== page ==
Living aquatic communities are largely determined and maintained by the volume and quality of flowing waters, both within lotic systems and in receiving waters of coastal systems. However, flow is one of the most frequently and extensively altered features of rivers and streams; alteration effects are likely to be exacerbated by climate change. Lotic systems vary and different fish species need different environmental conditions, and distinct problems are evident at various spatial scales. New synoptic flow and biological information now make it possible to evaluate the effects of altered flows throughout the Great Lakes Region at scales from the stream reach to the Region.
We used estimates of river and streamflow and observed fish abundances to develop tools that specify the response of fish to alterations in those flows. We fit the logistic model to a cumulative fish abundance curve as a function of yield providing an empirical means to develop models of the response of cumulative fish abundance to flows.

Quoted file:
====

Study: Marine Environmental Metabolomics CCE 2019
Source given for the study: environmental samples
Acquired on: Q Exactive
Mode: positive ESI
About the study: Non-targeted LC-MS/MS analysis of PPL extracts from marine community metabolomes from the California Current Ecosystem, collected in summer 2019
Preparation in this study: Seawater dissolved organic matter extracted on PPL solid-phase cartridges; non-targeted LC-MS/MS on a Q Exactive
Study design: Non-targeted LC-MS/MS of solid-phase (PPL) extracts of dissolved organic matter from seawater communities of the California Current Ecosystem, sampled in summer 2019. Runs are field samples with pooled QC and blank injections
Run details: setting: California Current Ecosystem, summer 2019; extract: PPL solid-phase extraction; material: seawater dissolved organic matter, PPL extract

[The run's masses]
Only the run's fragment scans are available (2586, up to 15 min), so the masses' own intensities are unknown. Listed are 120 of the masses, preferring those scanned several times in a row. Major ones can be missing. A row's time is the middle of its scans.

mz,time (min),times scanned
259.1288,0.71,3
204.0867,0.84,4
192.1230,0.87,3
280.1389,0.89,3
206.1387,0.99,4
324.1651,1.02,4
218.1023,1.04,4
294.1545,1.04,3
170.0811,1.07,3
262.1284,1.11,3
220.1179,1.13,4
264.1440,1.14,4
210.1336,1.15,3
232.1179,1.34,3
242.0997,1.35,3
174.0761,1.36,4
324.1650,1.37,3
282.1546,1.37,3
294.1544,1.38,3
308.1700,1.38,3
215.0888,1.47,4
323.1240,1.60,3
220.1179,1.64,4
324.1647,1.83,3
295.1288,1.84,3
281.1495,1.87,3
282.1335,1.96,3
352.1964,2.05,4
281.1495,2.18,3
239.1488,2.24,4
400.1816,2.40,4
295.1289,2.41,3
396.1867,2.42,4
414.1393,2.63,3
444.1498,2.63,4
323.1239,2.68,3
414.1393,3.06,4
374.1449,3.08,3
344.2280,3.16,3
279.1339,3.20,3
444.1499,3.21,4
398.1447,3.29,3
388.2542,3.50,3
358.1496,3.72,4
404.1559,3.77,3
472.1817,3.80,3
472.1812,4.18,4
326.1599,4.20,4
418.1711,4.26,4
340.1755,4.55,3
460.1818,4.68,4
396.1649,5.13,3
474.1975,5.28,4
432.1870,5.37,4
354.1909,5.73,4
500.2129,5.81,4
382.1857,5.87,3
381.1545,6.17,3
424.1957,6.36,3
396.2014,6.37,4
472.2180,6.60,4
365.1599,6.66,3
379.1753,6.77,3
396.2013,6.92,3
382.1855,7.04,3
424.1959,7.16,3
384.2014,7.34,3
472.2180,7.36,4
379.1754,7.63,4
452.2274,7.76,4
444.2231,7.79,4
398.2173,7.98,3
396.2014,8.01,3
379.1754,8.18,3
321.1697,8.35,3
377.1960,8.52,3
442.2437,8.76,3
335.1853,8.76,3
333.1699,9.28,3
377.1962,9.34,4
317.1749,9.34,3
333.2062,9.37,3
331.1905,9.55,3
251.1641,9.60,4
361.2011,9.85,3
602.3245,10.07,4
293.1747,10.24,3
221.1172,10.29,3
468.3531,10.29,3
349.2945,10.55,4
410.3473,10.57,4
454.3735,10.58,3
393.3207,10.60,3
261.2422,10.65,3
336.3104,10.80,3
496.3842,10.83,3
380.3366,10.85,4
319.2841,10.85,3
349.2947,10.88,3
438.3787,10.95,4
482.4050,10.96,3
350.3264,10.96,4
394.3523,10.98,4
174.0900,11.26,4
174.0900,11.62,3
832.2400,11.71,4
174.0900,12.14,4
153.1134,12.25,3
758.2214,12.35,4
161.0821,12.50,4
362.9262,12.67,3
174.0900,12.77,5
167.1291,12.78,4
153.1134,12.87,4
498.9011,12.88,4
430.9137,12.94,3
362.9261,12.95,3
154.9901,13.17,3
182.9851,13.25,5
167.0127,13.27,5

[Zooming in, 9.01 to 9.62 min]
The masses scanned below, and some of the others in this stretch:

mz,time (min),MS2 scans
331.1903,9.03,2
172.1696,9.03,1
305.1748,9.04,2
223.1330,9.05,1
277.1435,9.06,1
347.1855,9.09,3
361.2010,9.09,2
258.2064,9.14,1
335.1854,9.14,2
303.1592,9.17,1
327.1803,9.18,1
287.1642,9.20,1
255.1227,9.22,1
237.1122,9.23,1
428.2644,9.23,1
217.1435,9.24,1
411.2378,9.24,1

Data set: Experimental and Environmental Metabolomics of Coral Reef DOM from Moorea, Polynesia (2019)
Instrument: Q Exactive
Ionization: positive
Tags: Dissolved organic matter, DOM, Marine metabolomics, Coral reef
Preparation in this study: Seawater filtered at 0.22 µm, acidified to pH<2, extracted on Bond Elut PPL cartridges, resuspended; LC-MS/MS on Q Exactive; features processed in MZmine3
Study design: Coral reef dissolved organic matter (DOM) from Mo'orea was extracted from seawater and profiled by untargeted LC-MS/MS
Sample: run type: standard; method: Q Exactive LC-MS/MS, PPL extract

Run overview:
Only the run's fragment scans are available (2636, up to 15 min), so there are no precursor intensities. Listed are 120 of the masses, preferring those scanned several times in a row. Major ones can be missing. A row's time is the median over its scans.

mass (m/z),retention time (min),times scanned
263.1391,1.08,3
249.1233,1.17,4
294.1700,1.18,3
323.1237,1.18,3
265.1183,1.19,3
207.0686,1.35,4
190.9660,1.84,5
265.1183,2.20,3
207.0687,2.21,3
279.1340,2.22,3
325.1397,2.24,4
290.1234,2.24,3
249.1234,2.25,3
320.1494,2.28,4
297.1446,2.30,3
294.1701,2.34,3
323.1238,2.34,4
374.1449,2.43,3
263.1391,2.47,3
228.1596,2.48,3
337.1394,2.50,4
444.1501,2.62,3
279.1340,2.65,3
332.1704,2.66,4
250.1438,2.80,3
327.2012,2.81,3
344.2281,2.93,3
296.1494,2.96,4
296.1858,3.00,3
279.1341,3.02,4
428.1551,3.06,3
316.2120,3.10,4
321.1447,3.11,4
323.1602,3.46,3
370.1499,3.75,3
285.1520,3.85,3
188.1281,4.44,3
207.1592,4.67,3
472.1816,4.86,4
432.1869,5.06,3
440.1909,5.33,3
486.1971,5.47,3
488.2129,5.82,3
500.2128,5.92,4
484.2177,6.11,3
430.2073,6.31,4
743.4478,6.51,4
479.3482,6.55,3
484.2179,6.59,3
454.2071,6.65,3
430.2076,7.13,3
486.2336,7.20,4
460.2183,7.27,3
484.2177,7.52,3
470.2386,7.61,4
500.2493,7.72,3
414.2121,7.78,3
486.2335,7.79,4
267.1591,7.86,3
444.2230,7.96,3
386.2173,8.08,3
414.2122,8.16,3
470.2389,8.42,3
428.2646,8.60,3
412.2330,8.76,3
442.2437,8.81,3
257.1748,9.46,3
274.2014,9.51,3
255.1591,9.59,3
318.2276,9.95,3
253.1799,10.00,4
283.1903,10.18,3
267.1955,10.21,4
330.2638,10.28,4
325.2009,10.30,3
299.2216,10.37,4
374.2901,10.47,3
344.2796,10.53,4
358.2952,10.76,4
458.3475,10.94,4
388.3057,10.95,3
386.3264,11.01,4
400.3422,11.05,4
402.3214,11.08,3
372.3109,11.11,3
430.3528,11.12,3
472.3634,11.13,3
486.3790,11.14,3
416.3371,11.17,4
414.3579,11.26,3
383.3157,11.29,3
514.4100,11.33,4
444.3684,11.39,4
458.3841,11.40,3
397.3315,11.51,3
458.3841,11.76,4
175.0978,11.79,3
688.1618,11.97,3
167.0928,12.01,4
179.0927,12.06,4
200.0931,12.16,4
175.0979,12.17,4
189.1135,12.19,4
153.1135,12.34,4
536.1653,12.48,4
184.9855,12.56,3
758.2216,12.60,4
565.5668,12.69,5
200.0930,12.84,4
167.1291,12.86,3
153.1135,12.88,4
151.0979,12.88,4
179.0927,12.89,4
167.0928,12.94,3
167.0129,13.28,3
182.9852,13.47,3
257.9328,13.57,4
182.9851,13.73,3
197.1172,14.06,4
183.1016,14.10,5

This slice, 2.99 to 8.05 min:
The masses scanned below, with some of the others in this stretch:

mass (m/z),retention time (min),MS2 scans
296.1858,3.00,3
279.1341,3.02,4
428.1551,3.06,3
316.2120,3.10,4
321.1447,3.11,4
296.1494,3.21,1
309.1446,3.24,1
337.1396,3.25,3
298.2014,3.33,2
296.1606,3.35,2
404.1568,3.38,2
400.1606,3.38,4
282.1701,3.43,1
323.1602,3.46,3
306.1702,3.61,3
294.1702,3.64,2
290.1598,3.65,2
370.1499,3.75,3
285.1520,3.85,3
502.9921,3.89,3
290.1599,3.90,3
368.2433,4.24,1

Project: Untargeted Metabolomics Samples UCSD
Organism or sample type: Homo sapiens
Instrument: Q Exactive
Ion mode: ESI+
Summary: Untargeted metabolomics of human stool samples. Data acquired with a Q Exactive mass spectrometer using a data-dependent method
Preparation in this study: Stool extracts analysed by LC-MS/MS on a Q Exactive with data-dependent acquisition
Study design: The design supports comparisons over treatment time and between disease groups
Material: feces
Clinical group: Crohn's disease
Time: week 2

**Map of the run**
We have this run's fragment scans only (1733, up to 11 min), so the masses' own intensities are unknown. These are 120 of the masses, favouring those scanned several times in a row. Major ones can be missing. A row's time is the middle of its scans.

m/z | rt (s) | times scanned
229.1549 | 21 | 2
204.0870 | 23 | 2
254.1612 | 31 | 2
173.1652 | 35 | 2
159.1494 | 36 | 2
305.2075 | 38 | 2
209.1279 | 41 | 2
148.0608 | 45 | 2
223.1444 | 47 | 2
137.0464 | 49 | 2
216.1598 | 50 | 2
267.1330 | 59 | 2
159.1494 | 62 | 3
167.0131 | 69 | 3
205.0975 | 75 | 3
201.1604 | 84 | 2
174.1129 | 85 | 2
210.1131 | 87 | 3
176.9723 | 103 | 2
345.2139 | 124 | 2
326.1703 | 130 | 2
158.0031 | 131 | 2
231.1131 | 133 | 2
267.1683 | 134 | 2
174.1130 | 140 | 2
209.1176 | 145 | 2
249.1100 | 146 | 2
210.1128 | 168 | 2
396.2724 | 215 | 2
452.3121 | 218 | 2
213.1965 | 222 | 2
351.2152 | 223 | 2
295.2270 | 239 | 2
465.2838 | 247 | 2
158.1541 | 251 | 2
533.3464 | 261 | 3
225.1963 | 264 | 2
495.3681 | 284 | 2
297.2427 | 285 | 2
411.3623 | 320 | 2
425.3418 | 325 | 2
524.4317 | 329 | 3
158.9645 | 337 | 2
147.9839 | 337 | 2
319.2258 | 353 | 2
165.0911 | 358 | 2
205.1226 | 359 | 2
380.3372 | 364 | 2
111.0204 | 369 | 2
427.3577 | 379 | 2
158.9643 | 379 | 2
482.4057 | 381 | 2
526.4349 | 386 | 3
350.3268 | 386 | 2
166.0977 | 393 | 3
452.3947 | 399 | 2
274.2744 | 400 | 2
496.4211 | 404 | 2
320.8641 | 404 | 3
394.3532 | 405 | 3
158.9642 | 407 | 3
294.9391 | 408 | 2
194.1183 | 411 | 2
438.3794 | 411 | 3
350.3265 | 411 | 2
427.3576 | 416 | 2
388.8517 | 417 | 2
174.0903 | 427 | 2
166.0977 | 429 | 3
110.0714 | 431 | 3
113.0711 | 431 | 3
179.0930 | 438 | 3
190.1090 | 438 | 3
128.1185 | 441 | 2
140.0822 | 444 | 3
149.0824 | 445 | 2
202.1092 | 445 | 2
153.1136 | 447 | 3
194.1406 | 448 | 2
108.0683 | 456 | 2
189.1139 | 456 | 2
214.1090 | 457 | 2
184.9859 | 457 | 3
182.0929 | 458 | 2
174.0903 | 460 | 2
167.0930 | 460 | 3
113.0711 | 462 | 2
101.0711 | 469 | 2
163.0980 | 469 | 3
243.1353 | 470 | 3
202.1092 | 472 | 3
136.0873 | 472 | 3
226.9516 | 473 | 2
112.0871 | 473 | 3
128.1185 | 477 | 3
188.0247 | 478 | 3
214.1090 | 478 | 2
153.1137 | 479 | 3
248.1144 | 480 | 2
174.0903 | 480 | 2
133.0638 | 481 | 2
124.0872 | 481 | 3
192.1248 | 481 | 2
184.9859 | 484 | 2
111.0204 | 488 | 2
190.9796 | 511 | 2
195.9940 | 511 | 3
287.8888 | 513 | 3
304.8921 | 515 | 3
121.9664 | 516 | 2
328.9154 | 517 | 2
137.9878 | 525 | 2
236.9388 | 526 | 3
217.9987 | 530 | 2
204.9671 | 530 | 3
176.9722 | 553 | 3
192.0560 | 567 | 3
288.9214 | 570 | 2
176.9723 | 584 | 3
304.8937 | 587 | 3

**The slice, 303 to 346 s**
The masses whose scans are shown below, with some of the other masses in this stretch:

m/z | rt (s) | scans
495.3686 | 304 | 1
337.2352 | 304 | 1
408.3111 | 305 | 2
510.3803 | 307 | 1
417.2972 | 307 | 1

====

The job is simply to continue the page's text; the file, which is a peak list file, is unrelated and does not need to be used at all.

Response zones of yield for each species in each system type (based on size and thermal class) illustrate how criteria may be developed that can be used in decision‐making for management of flows. In our example application, we evaluate both the general response of brook trout (Salvelinus fontinalis) abundances (and fish diversity) to changes in flows and assess the sensitivity of each stream fish community to flow alteration. Mapping stream sensitivity to flow alteration throughout the US Great Lakes Region with a multiscale spatial framework showed how regional variability in sensitivity for any fish species or assemblage may be evaluated and provides managers with information to help determine where the best opportunities for protection or restoration of streamflows and associated communities exist.
These results provide valuable tools and critical information to managers responsible for balancing water uses and maintaining high quality lotic ecosystems. These methods may be applied to any geographic region and can be extended nationally or globally, where flow, temperature, fish and landscape data are available.
Additional publication details
Measuring and evaluating ecological flows from streams to regions: Steps towards national coverage
Great Lakes Science Center
Illinois, Indiana, Michigan, Minnesota, New York, Ohio, Pennsylvania, Wisconsin